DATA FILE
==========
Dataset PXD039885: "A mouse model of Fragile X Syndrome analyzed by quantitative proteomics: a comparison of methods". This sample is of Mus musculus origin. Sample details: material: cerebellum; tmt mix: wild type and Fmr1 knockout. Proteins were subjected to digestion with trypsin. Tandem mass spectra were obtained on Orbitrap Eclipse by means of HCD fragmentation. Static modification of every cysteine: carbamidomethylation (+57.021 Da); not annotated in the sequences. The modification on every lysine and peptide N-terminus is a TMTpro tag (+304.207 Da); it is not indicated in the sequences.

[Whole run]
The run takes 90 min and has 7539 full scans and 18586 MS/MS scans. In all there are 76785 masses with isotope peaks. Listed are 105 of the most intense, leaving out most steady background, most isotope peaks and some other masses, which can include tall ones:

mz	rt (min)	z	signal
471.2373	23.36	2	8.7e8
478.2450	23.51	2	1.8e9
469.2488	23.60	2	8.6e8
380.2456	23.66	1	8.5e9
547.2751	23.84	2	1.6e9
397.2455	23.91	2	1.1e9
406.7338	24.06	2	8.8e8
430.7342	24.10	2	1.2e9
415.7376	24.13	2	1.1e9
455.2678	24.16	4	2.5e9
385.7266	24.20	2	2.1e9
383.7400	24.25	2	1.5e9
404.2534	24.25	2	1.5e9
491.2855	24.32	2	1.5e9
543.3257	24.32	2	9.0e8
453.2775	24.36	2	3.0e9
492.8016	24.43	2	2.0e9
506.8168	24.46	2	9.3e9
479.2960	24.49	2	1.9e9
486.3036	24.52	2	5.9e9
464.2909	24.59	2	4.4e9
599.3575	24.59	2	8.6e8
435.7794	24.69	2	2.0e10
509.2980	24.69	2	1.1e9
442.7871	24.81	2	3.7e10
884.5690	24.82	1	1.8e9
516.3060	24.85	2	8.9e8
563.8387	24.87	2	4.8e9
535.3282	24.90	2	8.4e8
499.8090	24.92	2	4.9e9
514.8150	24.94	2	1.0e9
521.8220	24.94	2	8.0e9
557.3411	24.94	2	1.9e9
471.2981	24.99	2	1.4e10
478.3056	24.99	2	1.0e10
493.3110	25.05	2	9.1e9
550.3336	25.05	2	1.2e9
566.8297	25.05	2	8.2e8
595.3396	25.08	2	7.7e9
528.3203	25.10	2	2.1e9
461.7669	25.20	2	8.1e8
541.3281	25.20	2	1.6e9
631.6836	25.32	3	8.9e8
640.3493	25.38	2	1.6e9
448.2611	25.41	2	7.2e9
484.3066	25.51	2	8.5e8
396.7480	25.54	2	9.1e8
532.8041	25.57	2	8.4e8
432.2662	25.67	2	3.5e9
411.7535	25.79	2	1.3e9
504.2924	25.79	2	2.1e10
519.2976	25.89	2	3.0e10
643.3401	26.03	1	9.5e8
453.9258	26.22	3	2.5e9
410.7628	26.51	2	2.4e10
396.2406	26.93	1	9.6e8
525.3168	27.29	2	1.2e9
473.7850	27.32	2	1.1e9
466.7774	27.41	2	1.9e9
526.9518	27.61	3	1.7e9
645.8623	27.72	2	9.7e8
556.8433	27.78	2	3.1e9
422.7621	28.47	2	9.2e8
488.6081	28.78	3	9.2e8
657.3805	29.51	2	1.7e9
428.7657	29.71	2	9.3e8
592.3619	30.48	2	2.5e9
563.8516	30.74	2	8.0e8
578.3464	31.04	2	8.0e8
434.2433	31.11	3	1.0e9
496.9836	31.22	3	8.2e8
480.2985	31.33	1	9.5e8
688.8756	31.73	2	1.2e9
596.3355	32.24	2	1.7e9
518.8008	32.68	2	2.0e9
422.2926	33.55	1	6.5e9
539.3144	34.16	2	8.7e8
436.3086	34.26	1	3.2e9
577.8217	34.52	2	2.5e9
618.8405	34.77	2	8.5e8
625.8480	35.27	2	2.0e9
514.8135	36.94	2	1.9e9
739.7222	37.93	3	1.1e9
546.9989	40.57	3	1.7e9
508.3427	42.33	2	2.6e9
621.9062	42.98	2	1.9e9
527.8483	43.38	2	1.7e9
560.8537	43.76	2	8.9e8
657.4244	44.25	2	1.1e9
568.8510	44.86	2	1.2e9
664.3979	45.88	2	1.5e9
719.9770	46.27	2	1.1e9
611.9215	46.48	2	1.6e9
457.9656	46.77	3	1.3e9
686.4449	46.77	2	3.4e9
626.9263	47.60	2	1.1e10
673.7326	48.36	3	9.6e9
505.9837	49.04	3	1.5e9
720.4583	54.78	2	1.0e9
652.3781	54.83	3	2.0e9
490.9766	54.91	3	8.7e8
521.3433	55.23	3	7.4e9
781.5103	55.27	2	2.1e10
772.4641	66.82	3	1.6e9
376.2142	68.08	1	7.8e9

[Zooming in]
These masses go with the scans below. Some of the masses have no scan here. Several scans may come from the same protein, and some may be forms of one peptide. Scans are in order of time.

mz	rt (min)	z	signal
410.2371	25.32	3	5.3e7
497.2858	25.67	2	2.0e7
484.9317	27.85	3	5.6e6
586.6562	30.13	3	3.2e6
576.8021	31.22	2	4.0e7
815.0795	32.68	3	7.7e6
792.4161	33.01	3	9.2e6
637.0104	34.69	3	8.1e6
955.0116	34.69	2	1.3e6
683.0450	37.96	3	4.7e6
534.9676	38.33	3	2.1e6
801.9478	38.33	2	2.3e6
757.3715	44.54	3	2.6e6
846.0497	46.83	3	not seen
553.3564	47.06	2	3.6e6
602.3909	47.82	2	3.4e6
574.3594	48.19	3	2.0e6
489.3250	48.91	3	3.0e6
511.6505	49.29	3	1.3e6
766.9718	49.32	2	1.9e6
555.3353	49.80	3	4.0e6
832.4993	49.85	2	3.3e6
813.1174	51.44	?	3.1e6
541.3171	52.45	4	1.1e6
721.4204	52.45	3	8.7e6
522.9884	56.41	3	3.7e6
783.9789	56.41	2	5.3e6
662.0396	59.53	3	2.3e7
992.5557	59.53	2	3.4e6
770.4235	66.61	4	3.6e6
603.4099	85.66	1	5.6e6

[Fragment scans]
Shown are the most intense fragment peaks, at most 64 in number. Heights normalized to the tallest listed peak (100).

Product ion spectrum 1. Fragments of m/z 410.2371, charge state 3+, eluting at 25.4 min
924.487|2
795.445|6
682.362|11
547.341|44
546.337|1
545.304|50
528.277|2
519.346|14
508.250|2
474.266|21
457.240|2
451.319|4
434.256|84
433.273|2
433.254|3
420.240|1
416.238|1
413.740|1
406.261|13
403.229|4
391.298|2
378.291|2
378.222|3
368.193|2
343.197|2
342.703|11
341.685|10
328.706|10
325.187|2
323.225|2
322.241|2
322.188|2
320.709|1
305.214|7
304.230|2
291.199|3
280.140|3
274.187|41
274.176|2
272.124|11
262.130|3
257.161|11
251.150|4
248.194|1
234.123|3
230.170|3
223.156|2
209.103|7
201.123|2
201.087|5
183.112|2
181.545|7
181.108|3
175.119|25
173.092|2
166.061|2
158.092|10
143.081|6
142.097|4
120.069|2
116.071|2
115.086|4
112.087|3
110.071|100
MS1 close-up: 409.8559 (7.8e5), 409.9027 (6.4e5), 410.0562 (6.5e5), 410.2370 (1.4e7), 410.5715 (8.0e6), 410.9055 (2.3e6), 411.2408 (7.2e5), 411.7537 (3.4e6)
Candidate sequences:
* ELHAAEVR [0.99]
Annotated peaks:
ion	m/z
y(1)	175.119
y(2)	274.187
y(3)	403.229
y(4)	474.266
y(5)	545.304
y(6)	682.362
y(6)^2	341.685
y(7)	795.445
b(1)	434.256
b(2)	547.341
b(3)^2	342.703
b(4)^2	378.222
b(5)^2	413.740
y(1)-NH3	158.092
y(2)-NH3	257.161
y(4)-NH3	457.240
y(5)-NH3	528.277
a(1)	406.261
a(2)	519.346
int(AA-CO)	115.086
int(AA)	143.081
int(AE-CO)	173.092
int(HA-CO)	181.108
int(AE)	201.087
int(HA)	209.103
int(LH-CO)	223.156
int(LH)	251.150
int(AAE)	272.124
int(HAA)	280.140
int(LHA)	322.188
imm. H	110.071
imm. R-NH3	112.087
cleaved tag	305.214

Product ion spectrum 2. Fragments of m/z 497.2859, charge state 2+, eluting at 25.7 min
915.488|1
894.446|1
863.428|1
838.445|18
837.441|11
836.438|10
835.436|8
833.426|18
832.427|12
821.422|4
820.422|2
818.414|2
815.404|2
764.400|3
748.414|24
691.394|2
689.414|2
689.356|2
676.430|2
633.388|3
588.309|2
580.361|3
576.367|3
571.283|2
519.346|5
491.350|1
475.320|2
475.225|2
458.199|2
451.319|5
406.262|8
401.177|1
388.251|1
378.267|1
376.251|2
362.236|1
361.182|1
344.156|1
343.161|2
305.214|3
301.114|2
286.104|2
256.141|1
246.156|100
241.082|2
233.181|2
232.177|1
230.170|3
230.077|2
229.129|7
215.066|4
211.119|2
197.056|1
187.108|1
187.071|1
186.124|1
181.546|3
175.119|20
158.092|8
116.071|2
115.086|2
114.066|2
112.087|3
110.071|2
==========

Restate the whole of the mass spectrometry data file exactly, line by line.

Dataset PXD039885: "A mouse model of Fragile X Syndrome analyzed by quantitative proteomics: a comparison of methods". This sample is of Mus musculus origin. Sample details: material: cerebellum; tmt mix: wild type and Fmr1 knockout. Proteins were subjected to digestion with trypsin. Tandem mass spectra were obtained on Orbitrap Eclipse by means of HCD fragmentation. Static modification of every cysteine: carbamidomethylation (+57.021 Da); not annotated in the sequences. The modification on every lysine and peptide N-terminus is a TMTpro tag (+304.207 Da); it is not indicated in the sequences.

[Whole run]
The run takes 90 min and has 7539 full scans and 18586 MS/MS scans. In all there are 76785 masses with isotope peaks. Listed are 105 of the most intense, leaving out most steady background, most isotope peaks and some other masses, which can include tall ones:

mz	rt (min)	z	signal
471.2373	23.36	2	8.7e8
478.2450	23.51	2	1.8e9
469.2488	23.60	2	8.6e8
380.2456	23.66	1	8.5e9
547.2751	23.84	2	1.6e9
397.2455	23.91	2	1.1e9
406.7338	24.06	2	8.8e8
430.7342	24.10	2	1.2e9
415.7376	24.13	2	1.1e9
455.2678	24.16	4	2.5e9
385.7266	24.20	2	2.1e9
383.7400	24.25	2	1.5e9
404.2534	24.25	2	1.5e9
491.2855	24.32	2	1.5e9
543.3257	24.32	2	9.0e8
453.2775	24.36	2	3.0e9
492.8016	24.43	2	2.0e9
506.8168	24.46	2	9.3e9
479.2960	24.49	2	1.9e9
486.3036	24.52	2	5.9e9
464.2909	24.59	2	4.4e9
599.3575	24.59	2	8.6e8
435.7794	24.69	2	2.0e10
509.2980	24.69	2	1.1e9
442.7871	24.81	2	3.7e10
884.5690	24.82	1	1.8e9
516.3060	24.85	2	8.9e8
563.8387	24.87	2	4.8e9
535.3282	24.90	2	8.4e8
499.8090	24.92	2	4.9e9
514.8150	24.94	2	1.0e9
521.8220	24.94	2	8.0e9
557.3411	24.94	2	1.9e9
471.2981	24.99	2	1.4e10
478.3056	24.99	2	1.0e10
493.3110	25.05	2	9.1e9
550.3336	25.05	2	1.2e9
566.8297	25.05	2	8.2e8
595.3396	25.08	2	7.7e9
528.3203	25.10	2	2.1e9
461.7669	25.20	2	8.1e8
541.3281	25.20	2	1.6e9
631.6836	25.32	3	8.9e8
640.3493	25.38	2	1.6e9
448.2611	25.41	2	7.2e9
484.3066	25.51	2	8.5e8
396.7480	25.54	2	9.1e8
532.8041	25.57	2	8.4e8
432.2662	25.67	2	3.5e9
411.7535	25.79	2	1.3e9
504.2924	25.79	2	2.1e10
519.2976	25.89	2	3.0e10
643.3401	26.03	1	9.5e8
453.9258	26.22	3	2.5e9
410.7628	26.51	2	2.4e10
396.2406	26.93	1	9.6e8
525.3168	27.29	2	1.2e9
473.7850	27.32	2	1.1e9
466.7774	27.41	2	1.9e9
526.9518	27.61	3	1.7e9
645.8623	27.72	2	9.7e8
556.8433	27.78	2	3.1e9
422.7621	28.47	2	9.2e8
488.6081	28.78	3	9.2e8
657.3805	29.51	2	1.7e9
428.7657	29.71	2	9.3e8
592.3619	30.48	2	2.5e9
563.8516	30.74	2	8.0e8
578.3464	31.04	2	8.0e8
434.2433	31.11	3	1.0e9
496.9836	31.22	3	8.2e8
480.2985	31.33	1	9.5e8
688.8756	31.73	2	1.2e9
596.3355	32.24	2	1.7e9
518.8008	32.68	2	2.0e9
422.2926	33.55	1	6.5e9
539.3144	34.16	2	8.7e8
436.3086	34.26	1	3.2e9
577.8217	34.52	2	2.5e9
618.8405	34.77	2	8.5e8
625.8480	35.27	2	2.0e9
514.8135	36.94	2	1.9e9
739.7222	37.93	3	1.1e9
546.9989	40.57	3	1.7e9
508.3427	42.33	2	2.6e9
621.9062	42.98	2	1.9e9
527.8483	43.38	2	1.7e9
560.8537	43.76	2	8.9e8
657.4244	44.25	2	1.1e9
568.8510	44.86	2	1.2e9
664.3979	45.88	2	1.5e9
719.9770	46.27	2	1.1e9
611.9215	46.48	2	1.6e9
457.9656	46.77	3	1.3e9
686.4449	46.77	2	3.4e9
626.9263	47.60	2	1.1e10
673.7326	48.36	3	9.6e9
505.9837	49.04	3	1.5e9
720.4583	54.78	2	1.0e9
652.3781	54.83	3	2.0e9
490.9766	54.91	3	8.7e8
521.3433	55.23	3	7.4e9
781.5103	55.27	2	2.1e10
772.4641	66.82	3	1.6e9
376.2142	68.08	1	7.8e9

[Zooming in]
These masses go with the scans below. Some of the masses have no scan here. Several scans may come from the same protein, and some may be forms of one peptide. Scans are in order of time.

mz	rt (min)	z	signal
410.2371	25.32	3	5.3e7
497.2858	25.67	2	2.0e7
484.9317	27.85	3	5.6e6
586.6562	30.13	3	3.2e6
576.8021	31.22	2	4.0e7
815.0795	32.68	3	7.7e6
792.4161	33.01	3	9.2e6
637.0104	34.69	3	8.1e6
955.0116	34.69	2	1.3e6
683.0450	37.96	3	4.7e6
534.9676	38.33	3	2.1e6
801.9478	38.33	2	2.3e6
757.3715	44.54	3	2.6e6
846.0497	46.83	3	not seen
553.3564	47.06	2	3.6e6
602.3909	47.82	2	3.4e6
574.3594	48.19	3	2.0e6
489.3250	48.91	3	3.0e6
511.6505	49.29	3	1.3e6
766.9718	49.32	2	1.9e6
555.3353	49.80	3	4.0e6
832.4993	49.85	2	3.3e6
813.1174	51.44	?	3.1e6
541.3171	52.45	4	1.1e6
721.4204	52.45	3	8.7e6
522.9884	56.41	3	3.7e6
783.9789	56.41	2	5.3e6
662.0396	59.53	3	2.3e7
992.5557	59.53	2	3.4e6
770.4235	66.61	4	3.6e6
603.4099	85.66	1	5.6e6

[Fragment scans]
Shown are the most intense fragment peaks, at most 64 in number. Heights normalized to the tallest listed peak (100).

Product ion spectrum 1. Fragments of m/z 410.2371, charge state 3+, eluting at 25.4 min
924.487|2
795.445|6
682.362|11
547.341|44
546.337|1
545.304|50
528.277|2
519.346|14
508.250|2
474.266|21
457.240|2
451.319|4
434.256|84
433.273|2
433.254|3
420.240|1
416.238|1
413.740|1
406.261|13
403.229|4
391.298|2
378.291|2
378.222|3
368.193|2
343.197|2
342.703|11
341.685|10
328.706|10
325.187|2
323.225|2
322.241|2
322.188|2
320.709|1
305.214|7
304.230|2
291.199|3
280.140|3
274.187|41
274.176|2
272.124|11
262.130|3
257.161|11
251.150|4
248.194|1
234.123|3
230.170|3
223.156|2
209.103|7
201.123|2
201.087|5
183.112|2
181.545|7
181.108|3
175.119|25
173.092|2
166.061|2
158.092|10
143.081|6
142.097|4
120.069|2
116.071|2
115.086|4
112.087|3
110.071|100
MS1 close-up: 409.8559 (7.8e5), 409.9027 (6.4e5), 410.0562 (6.5e5), 410.2370 (1.4e7), 410.5715 (8.0e6), 410.9055 (2.3e6), 411.2408 (7.2e5), 411.7537 (3.4e6)
Candidate sequences:
* ELHAAEVR [0.99]
Annotated peaks:
ion	m/z
y(1)	175.119
y(2)	274.187
y(3)	403.229
y(4)	474.266
y(5)	545.304
y(6)	682.362
y(6)^2	341.685
y(7)	795.445
b(1)	434.256
b(2)	547.341
b(3)^2	342.703
b(4)^2	378.222
b(5)^2	413.740
y(1)-NH3	158.092
y(2)-NH3	257.161
y(4)-NH3	457.240
y(5)-NH3	528.277
a(1)	406.261
a(2)	519.346
int(AA-CO)	115.086
int(AA)	143.081
int(AE-CO)	173.092
int(HA-CO)	181.108
int(AE)	201.087
int(HA)	209.103
int(LH-CO)	223.156
int(LH)	251.150
int(AAE)	272.124
int(HAA)	280.140
int(LHA)	322.188
imm. H	110.071
imm. R-NH3	112.087
cleaved tag	305.214

Product ion spectrum 2. Fragments of m/z 497.2859, charge state 2+, eluting at 25.7 min
915.488|1
894.446|1
863.428|1
838.445|18
837.441|11
836.438|10
835.436|8
833.426|18
832.427|12
821.422|4
820.422|2
818.414|2
815.404|2
764.400|3
748.414|24
691.394|2
689.414|2
689.356|2
676.430|2
633.388|3
588.309|2
580.361|3
576.367|3
571.283|2
519.346|5
491.350|1
475.320|2
475.225|2
458.199|2
451.319|5
406.262|8
401.177|1
388.251|1
378.267|1
376.251|2
362.236|1
361.182|1
344.156|1
343.161|2
305.214|3
301.114|2
286.104|2
256.141|1
246.156|100
241.082|2
233.181|2
232.177|1
230.170|3
230.077|2
229.129|7
215.066|4
211.119|2
197.056|1
187.108|1
187.071|1
186.124|1
181.546|3
175.119|20
158.092|8
116.071|2
115.086|2
114.066|2
112.087|3
110.071|2